So, I think it’s a really good use case. I don’t know how big it’ll be, it’s to be proven. We have a few projects ongoing and I’m hoping that the ability to install an eSIM will be in all laptops. So, you just do it, and you have an extra SIM card there. And getting back to what I said before, the pie will be bigger for the MNOs in the end, we’ll just have more connectivity with this.


HW: And I think that’s one of the things that I find really interesting about eSIM is that it does lower those barriers to entry for service providers. And we’re seeing so many examples now. I mean, for us. As you mentioned, we’ve got quite a few projects going on and in particular in the laptop space as well. But what’s interesting for me is that the opportunity that eSIM opens up for any brand to add incremental revenue, or ancillary revenue, or value-added services revenue, whatever you want to describe it.

And to maybe use some examples of what we’ve seen recently is the Revolut launch which I think was maybe 3 to 4 months ago. Super interesting use case from my perspective. And very quickly to summarise, Revolut are offering global eSIM connectivity and plans through their mobile application, one-click activation as well. So, customer can select their plan and then install an eSIM effectively with one click, obviously then going through the operating system steps to provision the eSIM itself on the device.

But what’s interesting for me is one, that gives Revolut the opportunity to monetise their existing customer base. Massive customer base and publicly available numbers are north of 30, 35 million. In the operator world, that’s a big customer base, right, like it’s a decent size. Most European MNOs would love to have that number of customers on their base.

But what the other thing that’s really interesting that you know you can purchase an eSIM and a plan just directly. But what’s really interesting for me is the loyalty play that Revolut have tied into that offering. In that if you are a part of some of the higher premium subscription plans. So, they’ve got like myself I’m on an Ultra plan. That’s because I’ve spent quite a bit of time in airports and I like to have the lounge access. But if you’re in those in the in the Ultra plan, you get 3GB free data per month globally, which I don’t pay for. It’s all part of the subscription.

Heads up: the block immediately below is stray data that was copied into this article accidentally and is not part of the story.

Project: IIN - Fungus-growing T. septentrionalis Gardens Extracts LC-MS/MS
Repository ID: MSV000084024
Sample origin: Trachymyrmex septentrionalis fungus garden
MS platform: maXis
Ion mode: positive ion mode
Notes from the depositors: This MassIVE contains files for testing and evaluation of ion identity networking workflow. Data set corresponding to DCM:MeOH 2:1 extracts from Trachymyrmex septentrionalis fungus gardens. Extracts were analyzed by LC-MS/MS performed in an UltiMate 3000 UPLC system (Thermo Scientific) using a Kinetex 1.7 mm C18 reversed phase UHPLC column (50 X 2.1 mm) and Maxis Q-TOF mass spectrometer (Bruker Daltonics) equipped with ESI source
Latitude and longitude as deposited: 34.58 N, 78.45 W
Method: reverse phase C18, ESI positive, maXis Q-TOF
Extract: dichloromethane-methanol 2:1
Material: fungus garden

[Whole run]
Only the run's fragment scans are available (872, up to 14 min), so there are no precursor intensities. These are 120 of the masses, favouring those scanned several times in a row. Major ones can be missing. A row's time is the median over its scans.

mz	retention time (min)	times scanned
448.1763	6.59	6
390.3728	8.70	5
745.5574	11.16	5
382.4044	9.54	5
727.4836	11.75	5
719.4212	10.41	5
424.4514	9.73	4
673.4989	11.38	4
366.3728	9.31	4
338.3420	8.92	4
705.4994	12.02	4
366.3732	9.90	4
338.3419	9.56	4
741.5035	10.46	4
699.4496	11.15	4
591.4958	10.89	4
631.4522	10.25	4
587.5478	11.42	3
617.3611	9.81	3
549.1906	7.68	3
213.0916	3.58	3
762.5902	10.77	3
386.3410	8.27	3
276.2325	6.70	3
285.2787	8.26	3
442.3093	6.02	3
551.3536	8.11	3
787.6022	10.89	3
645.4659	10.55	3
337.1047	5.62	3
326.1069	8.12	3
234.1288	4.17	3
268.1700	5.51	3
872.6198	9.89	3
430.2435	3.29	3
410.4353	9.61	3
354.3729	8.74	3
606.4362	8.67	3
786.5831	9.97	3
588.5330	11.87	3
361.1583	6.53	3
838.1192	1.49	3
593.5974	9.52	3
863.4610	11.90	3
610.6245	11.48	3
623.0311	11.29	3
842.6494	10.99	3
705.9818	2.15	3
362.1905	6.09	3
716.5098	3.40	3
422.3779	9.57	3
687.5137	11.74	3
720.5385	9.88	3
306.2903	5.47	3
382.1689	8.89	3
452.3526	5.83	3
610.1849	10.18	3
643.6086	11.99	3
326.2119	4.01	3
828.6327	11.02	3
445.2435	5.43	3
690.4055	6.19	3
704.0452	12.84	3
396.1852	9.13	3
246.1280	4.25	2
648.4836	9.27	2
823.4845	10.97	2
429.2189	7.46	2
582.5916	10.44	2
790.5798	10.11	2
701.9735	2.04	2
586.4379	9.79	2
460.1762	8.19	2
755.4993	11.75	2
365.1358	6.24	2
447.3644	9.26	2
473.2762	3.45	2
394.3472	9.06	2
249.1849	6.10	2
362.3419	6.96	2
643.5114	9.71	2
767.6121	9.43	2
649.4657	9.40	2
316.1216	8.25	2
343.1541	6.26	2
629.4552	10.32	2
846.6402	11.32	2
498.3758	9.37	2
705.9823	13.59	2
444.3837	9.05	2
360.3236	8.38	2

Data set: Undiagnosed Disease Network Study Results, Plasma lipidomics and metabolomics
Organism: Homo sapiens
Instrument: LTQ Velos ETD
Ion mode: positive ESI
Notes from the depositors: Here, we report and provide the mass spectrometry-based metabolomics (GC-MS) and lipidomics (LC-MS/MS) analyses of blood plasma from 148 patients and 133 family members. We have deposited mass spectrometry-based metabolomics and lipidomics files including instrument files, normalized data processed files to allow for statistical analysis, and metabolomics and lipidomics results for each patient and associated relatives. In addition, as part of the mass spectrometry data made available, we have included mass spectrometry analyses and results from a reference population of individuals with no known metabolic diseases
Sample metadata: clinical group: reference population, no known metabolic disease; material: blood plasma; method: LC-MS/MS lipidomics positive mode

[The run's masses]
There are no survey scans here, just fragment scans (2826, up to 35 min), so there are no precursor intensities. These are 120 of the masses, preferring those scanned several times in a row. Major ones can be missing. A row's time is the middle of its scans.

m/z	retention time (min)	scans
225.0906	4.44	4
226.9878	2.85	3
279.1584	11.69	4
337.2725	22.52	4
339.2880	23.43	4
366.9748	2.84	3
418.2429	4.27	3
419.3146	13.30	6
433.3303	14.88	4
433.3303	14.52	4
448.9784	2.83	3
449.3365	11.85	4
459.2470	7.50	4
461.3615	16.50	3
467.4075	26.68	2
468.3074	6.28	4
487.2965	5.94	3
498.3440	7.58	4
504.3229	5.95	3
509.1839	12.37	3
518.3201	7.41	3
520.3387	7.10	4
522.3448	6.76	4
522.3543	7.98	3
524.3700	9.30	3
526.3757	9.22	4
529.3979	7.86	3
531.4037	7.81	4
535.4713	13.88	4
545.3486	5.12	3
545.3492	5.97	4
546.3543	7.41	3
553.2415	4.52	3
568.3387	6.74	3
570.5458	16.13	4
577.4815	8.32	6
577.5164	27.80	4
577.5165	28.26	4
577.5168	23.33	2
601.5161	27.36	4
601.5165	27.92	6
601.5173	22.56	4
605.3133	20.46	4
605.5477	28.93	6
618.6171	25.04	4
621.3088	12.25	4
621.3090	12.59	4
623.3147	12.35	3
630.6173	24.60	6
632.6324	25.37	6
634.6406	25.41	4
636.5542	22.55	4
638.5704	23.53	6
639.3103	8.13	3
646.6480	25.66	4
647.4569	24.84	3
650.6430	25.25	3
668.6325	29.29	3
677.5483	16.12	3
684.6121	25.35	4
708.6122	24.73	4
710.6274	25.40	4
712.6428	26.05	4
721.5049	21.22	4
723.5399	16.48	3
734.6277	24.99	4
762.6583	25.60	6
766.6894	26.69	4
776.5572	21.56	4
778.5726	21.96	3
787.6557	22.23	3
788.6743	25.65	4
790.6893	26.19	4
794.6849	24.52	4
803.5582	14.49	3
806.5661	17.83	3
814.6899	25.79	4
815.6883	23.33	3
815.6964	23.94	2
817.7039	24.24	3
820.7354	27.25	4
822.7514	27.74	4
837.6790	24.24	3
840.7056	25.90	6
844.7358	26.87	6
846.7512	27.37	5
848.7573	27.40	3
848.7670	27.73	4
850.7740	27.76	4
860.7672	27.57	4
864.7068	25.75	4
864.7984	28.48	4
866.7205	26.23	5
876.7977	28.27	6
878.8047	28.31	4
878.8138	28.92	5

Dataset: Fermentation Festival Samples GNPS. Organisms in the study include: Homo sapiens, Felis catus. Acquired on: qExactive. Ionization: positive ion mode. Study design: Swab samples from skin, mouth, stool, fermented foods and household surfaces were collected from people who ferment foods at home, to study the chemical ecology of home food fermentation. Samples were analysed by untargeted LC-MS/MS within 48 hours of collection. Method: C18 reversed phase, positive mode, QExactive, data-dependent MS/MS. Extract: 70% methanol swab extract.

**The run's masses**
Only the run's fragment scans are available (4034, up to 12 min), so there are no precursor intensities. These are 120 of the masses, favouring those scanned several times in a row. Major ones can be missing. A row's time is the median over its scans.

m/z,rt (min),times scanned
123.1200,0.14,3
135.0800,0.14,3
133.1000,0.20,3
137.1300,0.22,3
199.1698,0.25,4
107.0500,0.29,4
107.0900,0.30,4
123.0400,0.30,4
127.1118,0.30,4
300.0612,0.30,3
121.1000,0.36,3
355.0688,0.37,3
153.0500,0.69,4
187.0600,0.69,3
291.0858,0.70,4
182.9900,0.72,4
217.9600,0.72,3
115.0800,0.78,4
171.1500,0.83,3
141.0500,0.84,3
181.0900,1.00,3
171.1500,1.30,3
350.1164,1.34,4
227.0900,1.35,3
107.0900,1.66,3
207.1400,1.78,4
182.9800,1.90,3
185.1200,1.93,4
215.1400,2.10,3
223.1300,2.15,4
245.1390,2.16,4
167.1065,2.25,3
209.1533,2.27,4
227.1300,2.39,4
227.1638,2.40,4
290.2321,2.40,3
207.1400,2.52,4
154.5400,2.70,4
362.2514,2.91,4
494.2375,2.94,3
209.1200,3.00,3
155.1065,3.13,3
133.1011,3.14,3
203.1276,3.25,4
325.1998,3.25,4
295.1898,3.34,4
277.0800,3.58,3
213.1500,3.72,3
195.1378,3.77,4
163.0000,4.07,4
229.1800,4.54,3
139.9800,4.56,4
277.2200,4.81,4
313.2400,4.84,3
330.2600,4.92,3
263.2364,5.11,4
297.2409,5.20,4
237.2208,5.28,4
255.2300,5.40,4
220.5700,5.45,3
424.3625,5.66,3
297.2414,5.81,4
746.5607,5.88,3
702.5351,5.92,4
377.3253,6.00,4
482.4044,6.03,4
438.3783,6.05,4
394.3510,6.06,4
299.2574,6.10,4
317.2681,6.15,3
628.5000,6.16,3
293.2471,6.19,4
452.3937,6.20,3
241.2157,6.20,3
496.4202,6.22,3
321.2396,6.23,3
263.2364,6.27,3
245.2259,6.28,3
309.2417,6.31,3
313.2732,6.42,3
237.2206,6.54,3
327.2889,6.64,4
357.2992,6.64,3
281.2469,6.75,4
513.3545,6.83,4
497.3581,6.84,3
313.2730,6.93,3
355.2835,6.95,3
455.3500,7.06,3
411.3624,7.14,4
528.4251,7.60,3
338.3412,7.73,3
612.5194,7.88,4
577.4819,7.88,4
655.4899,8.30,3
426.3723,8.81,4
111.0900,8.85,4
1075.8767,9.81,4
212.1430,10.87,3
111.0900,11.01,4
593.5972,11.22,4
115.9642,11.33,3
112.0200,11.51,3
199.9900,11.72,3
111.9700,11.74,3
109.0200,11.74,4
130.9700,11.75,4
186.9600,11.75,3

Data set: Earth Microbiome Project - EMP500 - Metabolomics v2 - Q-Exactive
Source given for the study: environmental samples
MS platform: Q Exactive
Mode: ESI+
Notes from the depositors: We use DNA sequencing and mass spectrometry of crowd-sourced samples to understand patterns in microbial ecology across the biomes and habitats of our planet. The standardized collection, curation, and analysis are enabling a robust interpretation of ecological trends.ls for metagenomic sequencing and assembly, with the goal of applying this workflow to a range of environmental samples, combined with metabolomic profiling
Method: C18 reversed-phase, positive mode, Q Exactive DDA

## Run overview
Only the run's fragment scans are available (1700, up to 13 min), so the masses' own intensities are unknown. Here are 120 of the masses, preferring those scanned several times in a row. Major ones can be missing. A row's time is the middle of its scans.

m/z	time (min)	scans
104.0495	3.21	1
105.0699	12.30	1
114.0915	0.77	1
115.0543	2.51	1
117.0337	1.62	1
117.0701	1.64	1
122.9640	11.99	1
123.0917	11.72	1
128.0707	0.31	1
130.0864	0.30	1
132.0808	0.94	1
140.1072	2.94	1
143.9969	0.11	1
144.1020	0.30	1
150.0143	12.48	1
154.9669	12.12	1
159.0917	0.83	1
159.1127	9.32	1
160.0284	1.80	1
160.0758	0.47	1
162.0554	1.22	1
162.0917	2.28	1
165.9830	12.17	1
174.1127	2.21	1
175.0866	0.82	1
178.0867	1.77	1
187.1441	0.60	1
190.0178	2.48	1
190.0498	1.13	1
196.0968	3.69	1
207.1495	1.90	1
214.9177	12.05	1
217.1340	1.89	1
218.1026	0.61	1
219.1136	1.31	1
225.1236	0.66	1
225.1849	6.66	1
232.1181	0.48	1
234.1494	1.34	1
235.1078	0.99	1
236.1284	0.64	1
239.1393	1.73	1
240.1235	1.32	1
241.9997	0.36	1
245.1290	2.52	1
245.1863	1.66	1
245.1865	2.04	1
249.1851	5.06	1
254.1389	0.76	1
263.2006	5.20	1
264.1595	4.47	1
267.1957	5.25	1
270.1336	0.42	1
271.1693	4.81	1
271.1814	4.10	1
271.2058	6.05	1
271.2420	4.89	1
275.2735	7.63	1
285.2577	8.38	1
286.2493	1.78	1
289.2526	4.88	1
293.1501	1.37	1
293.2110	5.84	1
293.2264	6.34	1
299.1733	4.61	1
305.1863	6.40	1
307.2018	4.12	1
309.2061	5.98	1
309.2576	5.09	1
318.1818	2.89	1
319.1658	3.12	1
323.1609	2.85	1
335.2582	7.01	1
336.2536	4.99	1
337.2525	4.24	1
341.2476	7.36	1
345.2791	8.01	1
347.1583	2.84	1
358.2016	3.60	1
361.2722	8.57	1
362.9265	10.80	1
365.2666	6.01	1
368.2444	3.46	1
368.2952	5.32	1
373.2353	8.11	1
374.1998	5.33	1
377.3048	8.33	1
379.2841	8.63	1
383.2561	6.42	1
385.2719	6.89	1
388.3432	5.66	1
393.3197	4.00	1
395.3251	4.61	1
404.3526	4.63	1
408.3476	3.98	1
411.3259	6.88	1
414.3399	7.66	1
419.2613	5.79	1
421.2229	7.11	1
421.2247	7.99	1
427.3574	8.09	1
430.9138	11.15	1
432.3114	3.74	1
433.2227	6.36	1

But I think that’s really cool because basically what Revolut’s doing is through that loyalty plays, they’re driving their customers up the value chain. You know, like if you take and pay us an extra amount on a monthly basis, then you get this added perk. And I think that’s the kind of thing that a purely digital proposition which eSIM enables you wouldn’t, you wouldn’t be able to do that. Revolut wouldn’t be able to do that if they had to pay for logistics for distribution or commissions or all that kind of stuff. So, it opens up those types of use cases in from a loyalty perspective, which I find is really interesting.


PK: Yeah. But what Revolut has done is also amazing in the sense that what they’re doing with the loyalty is they’re moving your loyalty from your airline to your bank. Because now what you want with the loyalty programme, when you’re with an airline is you want lounge access so you can chill out and have the breakfast there instead of having the breakfast at home and so forth. But now you don’t need to be loyal to your airline anymore.

Now you can take whatever flight you want and because you have your bank, you have access to the lounge. Meaning you like it because sometimes the airlines that do offer lounge access are three, four times the airfare of a low-cost provider, but you now get the same service and the low-cost flight.